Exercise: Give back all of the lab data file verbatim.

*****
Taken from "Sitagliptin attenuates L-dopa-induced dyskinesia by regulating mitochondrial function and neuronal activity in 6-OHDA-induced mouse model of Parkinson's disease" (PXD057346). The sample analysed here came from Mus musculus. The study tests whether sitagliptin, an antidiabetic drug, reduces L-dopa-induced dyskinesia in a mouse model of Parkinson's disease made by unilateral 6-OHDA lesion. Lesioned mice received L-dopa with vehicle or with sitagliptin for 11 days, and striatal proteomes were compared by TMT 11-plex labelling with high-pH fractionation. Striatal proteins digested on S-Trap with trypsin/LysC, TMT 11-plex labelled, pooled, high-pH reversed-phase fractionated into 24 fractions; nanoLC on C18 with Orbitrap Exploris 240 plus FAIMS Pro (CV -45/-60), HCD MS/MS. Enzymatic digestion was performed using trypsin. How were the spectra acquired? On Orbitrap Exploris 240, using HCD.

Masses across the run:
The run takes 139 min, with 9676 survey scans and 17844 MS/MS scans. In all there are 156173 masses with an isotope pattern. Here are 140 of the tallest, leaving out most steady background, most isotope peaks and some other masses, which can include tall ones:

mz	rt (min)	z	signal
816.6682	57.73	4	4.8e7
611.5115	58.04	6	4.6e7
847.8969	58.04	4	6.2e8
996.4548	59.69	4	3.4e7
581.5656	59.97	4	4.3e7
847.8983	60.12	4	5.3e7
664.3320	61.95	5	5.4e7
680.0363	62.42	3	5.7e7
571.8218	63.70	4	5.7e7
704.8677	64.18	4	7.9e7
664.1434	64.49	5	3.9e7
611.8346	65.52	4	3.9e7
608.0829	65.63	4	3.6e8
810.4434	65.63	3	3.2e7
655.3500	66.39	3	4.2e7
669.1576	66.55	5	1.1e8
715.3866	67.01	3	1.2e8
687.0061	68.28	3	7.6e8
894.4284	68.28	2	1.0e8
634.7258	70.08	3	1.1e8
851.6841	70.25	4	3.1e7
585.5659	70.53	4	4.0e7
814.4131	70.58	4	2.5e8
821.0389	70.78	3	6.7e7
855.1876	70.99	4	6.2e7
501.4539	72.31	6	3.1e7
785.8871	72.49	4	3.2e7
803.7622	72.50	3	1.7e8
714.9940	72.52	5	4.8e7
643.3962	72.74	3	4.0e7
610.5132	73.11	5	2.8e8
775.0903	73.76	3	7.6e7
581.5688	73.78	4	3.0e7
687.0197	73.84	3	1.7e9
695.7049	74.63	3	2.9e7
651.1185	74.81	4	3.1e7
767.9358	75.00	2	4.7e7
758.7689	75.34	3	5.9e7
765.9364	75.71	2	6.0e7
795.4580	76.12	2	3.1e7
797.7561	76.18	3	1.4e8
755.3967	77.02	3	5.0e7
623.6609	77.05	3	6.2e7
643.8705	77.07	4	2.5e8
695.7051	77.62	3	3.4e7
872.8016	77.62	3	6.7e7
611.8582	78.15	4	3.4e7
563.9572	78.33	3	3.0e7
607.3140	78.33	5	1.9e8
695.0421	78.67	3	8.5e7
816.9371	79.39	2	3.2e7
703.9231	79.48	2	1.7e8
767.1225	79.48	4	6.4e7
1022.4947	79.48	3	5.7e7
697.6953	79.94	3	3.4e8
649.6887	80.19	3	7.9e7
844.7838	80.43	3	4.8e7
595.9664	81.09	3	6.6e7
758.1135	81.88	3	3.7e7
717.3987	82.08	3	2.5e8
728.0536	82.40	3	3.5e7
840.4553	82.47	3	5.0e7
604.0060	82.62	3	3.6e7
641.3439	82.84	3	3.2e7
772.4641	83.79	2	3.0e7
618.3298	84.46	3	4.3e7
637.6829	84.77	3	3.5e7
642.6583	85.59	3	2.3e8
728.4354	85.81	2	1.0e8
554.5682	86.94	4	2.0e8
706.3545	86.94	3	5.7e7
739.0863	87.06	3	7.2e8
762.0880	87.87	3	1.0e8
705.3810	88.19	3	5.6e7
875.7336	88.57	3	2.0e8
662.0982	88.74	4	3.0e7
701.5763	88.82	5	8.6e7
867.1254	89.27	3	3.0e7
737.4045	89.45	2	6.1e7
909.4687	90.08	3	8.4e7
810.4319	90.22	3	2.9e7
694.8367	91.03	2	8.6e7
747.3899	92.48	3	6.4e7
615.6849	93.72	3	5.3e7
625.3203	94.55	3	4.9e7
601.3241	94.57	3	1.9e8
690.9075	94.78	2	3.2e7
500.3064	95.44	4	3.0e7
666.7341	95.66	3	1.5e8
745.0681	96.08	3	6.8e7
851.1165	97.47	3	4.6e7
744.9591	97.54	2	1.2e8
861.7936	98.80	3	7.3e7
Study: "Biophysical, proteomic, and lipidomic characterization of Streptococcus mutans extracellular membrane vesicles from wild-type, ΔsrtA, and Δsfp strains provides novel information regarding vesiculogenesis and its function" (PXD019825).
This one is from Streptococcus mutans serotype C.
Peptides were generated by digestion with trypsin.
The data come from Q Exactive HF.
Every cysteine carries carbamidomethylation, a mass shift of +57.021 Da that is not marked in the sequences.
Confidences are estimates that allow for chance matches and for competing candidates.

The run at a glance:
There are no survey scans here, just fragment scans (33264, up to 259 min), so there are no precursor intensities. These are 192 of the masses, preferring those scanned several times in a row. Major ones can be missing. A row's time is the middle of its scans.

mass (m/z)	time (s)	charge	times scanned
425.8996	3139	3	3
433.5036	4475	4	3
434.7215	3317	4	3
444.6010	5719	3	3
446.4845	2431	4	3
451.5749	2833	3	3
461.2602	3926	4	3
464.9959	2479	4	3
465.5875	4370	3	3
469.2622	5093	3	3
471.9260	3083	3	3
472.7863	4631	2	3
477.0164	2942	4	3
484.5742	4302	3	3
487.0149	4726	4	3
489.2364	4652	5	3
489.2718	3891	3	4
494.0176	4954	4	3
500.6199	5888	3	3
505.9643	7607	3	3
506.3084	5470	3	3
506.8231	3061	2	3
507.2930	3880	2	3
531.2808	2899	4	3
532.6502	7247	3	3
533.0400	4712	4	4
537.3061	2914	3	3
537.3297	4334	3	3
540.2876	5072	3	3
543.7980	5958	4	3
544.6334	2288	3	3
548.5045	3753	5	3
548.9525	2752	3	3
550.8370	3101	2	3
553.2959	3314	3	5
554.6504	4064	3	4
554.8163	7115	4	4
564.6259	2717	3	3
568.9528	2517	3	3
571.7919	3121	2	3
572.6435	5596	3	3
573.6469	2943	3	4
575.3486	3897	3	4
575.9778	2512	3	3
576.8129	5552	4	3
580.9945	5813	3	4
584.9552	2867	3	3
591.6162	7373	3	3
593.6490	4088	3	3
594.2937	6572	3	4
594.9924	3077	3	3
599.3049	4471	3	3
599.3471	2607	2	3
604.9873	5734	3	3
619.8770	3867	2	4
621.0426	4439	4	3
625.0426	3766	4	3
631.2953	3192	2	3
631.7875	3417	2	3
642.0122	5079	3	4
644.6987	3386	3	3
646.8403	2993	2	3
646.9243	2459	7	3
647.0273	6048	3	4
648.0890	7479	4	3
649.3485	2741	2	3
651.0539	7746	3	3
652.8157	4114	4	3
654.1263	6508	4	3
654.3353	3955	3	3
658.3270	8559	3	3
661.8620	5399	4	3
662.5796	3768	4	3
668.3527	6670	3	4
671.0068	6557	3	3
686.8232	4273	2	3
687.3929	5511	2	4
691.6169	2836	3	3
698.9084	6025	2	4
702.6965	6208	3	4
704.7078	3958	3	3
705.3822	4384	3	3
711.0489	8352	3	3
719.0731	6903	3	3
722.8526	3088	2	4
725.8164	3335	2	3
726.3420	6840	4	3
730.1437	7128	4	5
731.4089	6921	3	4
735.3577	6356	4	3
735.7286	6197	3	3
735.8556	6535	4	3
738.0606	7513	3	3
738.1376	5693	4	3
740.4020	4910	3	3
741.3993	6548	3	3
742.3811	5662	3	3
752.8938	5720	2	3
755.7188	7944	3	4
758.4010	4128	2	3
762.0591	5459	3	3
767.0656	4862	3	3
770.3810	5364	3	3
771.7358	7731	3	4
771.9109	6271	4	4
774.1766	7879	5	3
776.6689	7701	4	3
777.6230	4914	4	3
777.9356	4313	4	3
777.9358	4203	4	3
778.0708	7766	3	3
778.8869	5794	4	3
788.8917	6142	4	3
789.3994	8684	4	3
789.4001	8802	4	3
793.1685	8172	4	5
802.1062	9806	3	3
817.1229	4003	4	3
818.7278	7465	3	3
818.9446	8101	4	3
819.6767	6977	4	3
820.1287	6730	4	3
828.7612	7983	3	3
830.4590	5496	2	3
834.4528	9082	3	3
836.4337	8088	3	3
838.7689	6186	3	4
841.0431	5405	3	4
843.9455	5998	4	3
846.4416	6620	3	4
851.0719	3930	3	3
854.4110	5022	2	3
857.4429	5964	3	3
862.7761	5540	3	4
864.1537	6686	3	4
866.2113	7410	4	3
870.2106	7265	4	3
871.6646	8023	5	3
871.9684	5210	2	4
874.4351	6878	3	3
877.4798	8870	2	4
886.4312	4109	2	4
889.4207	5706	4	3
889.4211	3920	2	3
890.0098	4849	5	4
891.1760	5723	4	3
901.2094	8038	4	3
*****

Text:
Taken from "Sitagliptin attenuates L-dopa-induced dyskinesia by regulating mitochondrial function and neuronal activity in 6-OHDA-induced mouse model of Parkinson's disease" (PXD057346). The sample analysed here came from Mus musculus. The study tests whether sitagliptin, an antidiabetic drug, reduces L-dopa-induced dyskinesia in a mouse model of Parkinson's disease made by unilateral 6-OHDA lesion. Lesioned mice received L-dopa with vehicle or with sitagliptin for 11 days, and striatal proteomes were compared by TMT 11-plex labelling with high-pH fractionation. Striatal proteins digested on S-Trap with trypsin/LysC, TMT 11-plex labelled, pooled, high-pH reversed-phase fractionated into 24 fractions; nanoLC on C18 with Orbitrap Exploris 240 plus FAIMS Pro (CV -45/-60), HCD MS/MS. Enzymatic digestion was performed using trypsin. How were the spectra acquired? On Orbitrap Exploris 240, using HCD.

Masses across the run:
The run takes 139 min, with 9676 survey scans and 17844 MS/MS scans. In all there are 156173 masses with an isotope pattern. Here are 140 of the tallest, leaving out most steady background, most isotope peaks and some other masses, which can include tall ones:

mz	rt (min)	z	signal
816.6682	57.73	4	4.8e7
611.5115	58.04	6	4.6e7
847.8969	58.04	4	6.2e8
996.4548	59.69	4	3.4e7
581.5656	59.97	4	4.3e7
847.8983	60.12	4	5.3e7
664.3320	61.95	5	5.4e7
680.0363	62.42	3	5.7e7
571.8218	63.70	4	5.7e7
704.8677	64.18	4	7.9e7
664.1434	64.49	5	3.9e7
611.8346	65.52	4	3.9e7
608.0829	65.63	4	3.6e8
810.4434	65.63	3	3.2e7
655.3500	66.39	3	4.2e7
669.1576	66.55	5	1.1e8
715.3866	67.01	3	1.2e8
687.0061	68.28	3	7.6e8
894.4284	68.28	2	1.0e8
634.7258	70.08	3	1.1e8
851.6841	70.25	4	3.1e7
585.5659	70.53	4	4.0e7
814.4131	70.58	4	2.5e8
821.0389	70.78	3	6.7e7
855.1876	70.99	4	6.2e7
501.4539	72.31	6	3.1e7
785.8871	72.49	4	3.2e7
803.7622	72.50	3	1.7e8
714.9940	72.52	5	4.8e7
643.3962	72.74	3	4.0e7
610.5132	73.11	5	2.8e8
775.0903	73.76	3	7.6e7
581.5688	73.78	4	3.0e7
687.0197	73.84	3	1.7e9
695.7049	74.63	3	2.9e7
651.1185	74.81	4	3.1e7
767.9358	75.00	2	4.7e7
758.7689	75.34	3	5.9e7
765.9364	75.71	2	6.0e7
795.4580	76.12	2	3.1e7
797.7561	76.18	3	1.4e8
755.3967	77.02	3	5.0e7
623.6609	77.05	3	6.2e7
643.8705	77.07	4	2.5e8
695.7051	77.62	3	3.4e7
872.8016	77.62	3	6.7e7
611.8582	78.15	4	3.4e7
563.9572	78.33	3	3.0e7
607.3140	78.33	5	1.9e8
695.0421	78.67	3	8.5e7
816.9371	79.39	2	3.2e7
703.9231	79.48	2	1.7e8
767.1225	79.48	4	6.4e7
1022.4947	79.48	3	5.7e7
697.6953	79.94	3	3.4e8
649.6887	80.19	3	7.9e7
844.7838	80.43	3	4.8e7
595.9664	81.09	3	6.6e7
758.1135	81.88	3	3.7e7
717.3987	82.08	3	2.5e8
728.0536	82.40	3	3.5e7
840.4553	82.47	3	5.0e7
604.0060	82.62	3	3.6e7
641.3439	82.84	3	3.2e7
772.4641	83.79	2	3.0e7
618.3298	84.46	3	4.3e7
637.6829	84.77	3	3.5e7
642.6583	85.59	3	2.3e8
728.4354	85.81	2	1.0e8
554.5682	86.94	4	2.0e8
706.3545	86.94	3	5.7e7
739.0863	87.06	3	7.2e8
762.0880	87.87	3	1.0e8
705.3810	88.19	3	5.6e7
875.7336	88.57	3	2.0e8
662.0982	88.74	4	3.0e7
701.5763	88.82	5	8.6e7
867.1254	89.27	3	3.0e7
737.4045	89.45	2	6.1e7
909.4687	90.08	3	8.4e7
810.4319	90.22	3	2.9e7
694.8367	91.03	2	8.6e7
747.3899	92.48	3	6.4e7
615.6849	93.72	3	5.3e7
625.3203	94.55	3	4.9e7
601.3241	94.57	3	1.9e8
690.9075	94.78	2	3.2e7
500.3064	95.44	4	3.0e7
666.7341	95.66	3	1.5e8
745.0681	96.08	3	6.8e7
851.1165	97.47	3	4.6e7
744.9591	97.54	2	1.2e8
861.7936	98.80	3	7.3e7
Study: "Biophysical, proteomic, and lipidomic characterization of Streptococcus mutans extracellular membrane vesicles from wild-type, ΔsrtA, and Δsfp strains provides novel information regarding vesiculogenesis and its function" (PXD019825).
This one is from Streptococcus mutans serotype C.
Peptides were generated by digestion with trypsin.
The data come from Q Exactive HF.
Every cysteine carries carbamidomethylation, a mass shift of +57.021 Da that is not marked in the sequences.
Confidences are estimates that allow for chance matches and for competing candidates.

The run at a glance:
There are no survey scans here, just fragment scans (33264, up to 259 min), so there are no precursor intensities. These are 192 of the masses, preferring those scanned several times in a row. Major ones can be missing. A row's time is the middle of its scans.

mass (m/z)	time (s)	charge	times scanned
425.8996	3139	3	3
433.5036	4475	4	3
434.7215	3317	4	3
444.6010	5719	3	3
446.4845	2431	4	3
451.5749	2833	3	3
461.2602	3926	4	3
464.9959	2479	4	3
465.5875	4370	3	3
469.2622	5093	3	3
471.9260	3083	3	3
472.7863	4631	2	3
477.0164	2942	4	3
484.5742	4302	3	3
487.0149	4726	4	3
489.2364	4652	5	3
489.2718	3891	3	4
494.0176	4954	4	3
500.6199	5888	3	3
505.9643	7607	3	3
506.3084	5470	3	3
506.8231	3061	2	3
507.2930	3880	2	3
531.2808	2899	4	3
532.6502	7247	3	3
533.0400	4712	4	4
537.3061	2914	3	3
537.3297	4334	3	3
540.2876	5072	3	3
543.7980	5958	4	3
544.6334	2288	3	3
548.5045	3753	5	3
548.9525	2752	3	3
550.8370	3101	2	3
553.2959	3314	3	5
554.6504	4064	3	4
554.8163	7115	4	4
564.6259	2717	3	3
568.9528	2517	3	3
571.7919	3121	2	3
572.6435	5596	3	3
573.6469	2943	3	4
575.3486	3897	3	4
575.9778	2512	3	3
576.8129	5552	4	3
580.9945	5813	3	4
584.9552	2867	3	3
591.6162	7373	3	3
593.6490	4088	3	3
594.2937	6572	3	4
594.9924	3077	3	3
599.3049	4471	3	3
599.3471	2607	2	3
604.9873	5734	3	3
619.8770	3867	2	4
621.0426	4439	4	3
625.0426	3766	4	3
631.2953	3192	2	3
631.7875	3417	2	3
642.0122	5079	3	4
644.6987	3386	3	3
646.8403	2993	2	3
646.9243	2459	7	3
647.0273	6048	3	4
648.0890	7479	4	3
649.3485	2741	2	3
651.0539	7746	3	3
652.8157	4114	4	3
654.1263	6508	4	3
654.3353	3955	3	3
658.3270	8559	3	3
661.8620	5399	4	3
662.5796	3768	4	3
668.3527	6670	3	4
671.0068	6557	3	3
686.8232	4273	2	3
687.3929	5511	2	4
691.6169	2836	3	3
698.9084	6025	2	4
702.6965	6208	3	4
704.7078	3958	3	3
705.3822	4384	3	3
711.0489	8352	3	3
719.0731	6903	3	3
722.8526	3088	2	4
725.8164	3335	2	3
726.3420	6840	4	3
730.1437	7128	4	5
731.4089	6921	3	4
735.3577	6356	4	3
735.7286	6197	3	3
735.8556	6535	4	3
738.0606	7513	3	3
738.1376	5693	4	3
740.4020	4910	3	3
741.3993	6548	3	3
742.3811	5662	3	3
752.8938	5720	2	3
755.7188	7944	3	4
758.4010	4128	2	3
762.0591	5459	3	3
767.0656	4862	3	3
770.3810	5364	3	3
771.7358	7731	3	4
771.9109	6271	4	4
774.1766	7879	5	3
776.6689	7701	4	3
777.6230	4914	4	3
777.9356	4313	4	3
777.9358	4203	4	3
778.0708	7766	3	3
778.8869	5794	4	3
788.8917	6142	4	3
789.3994	8684	4	3
789.4001	8802	4	3
793.1685	8172	4	5
802.1062	9806	3	3
817.1229	4003	4	3
818.7278	7465	3	3
818.9446	8101	4	3
819.6767	6977	4	3
820.1287	6730	4	3
828.7612	7983	3	3
830.4590	5496	2	3
834.4528	9082	3	3
836.4337	8088	3	3
838.7689	6186	3	4
841.0431	5405	3	4
843.9455	5998	4	3
846.4416	6620	3	4
851.0719	3930	3	3
854.4110	5022	2	3
857.4429	5964	3	3
862.7761	5540	3	4
864.1537	6686	3	4
866.2113	7410	4	3
870.2106	7265	4	3
871.6646	8023	5	3
871.9684	5210	2	4
874.4351	6878	3	3
877.4798	8870	2	4
886.4312	4109	2	4
889.4207	5706	4	3
889.4211	3920	2	3
890.0098	4849	5	4
891.1760	5723	4	3
901.2094	8038	4	3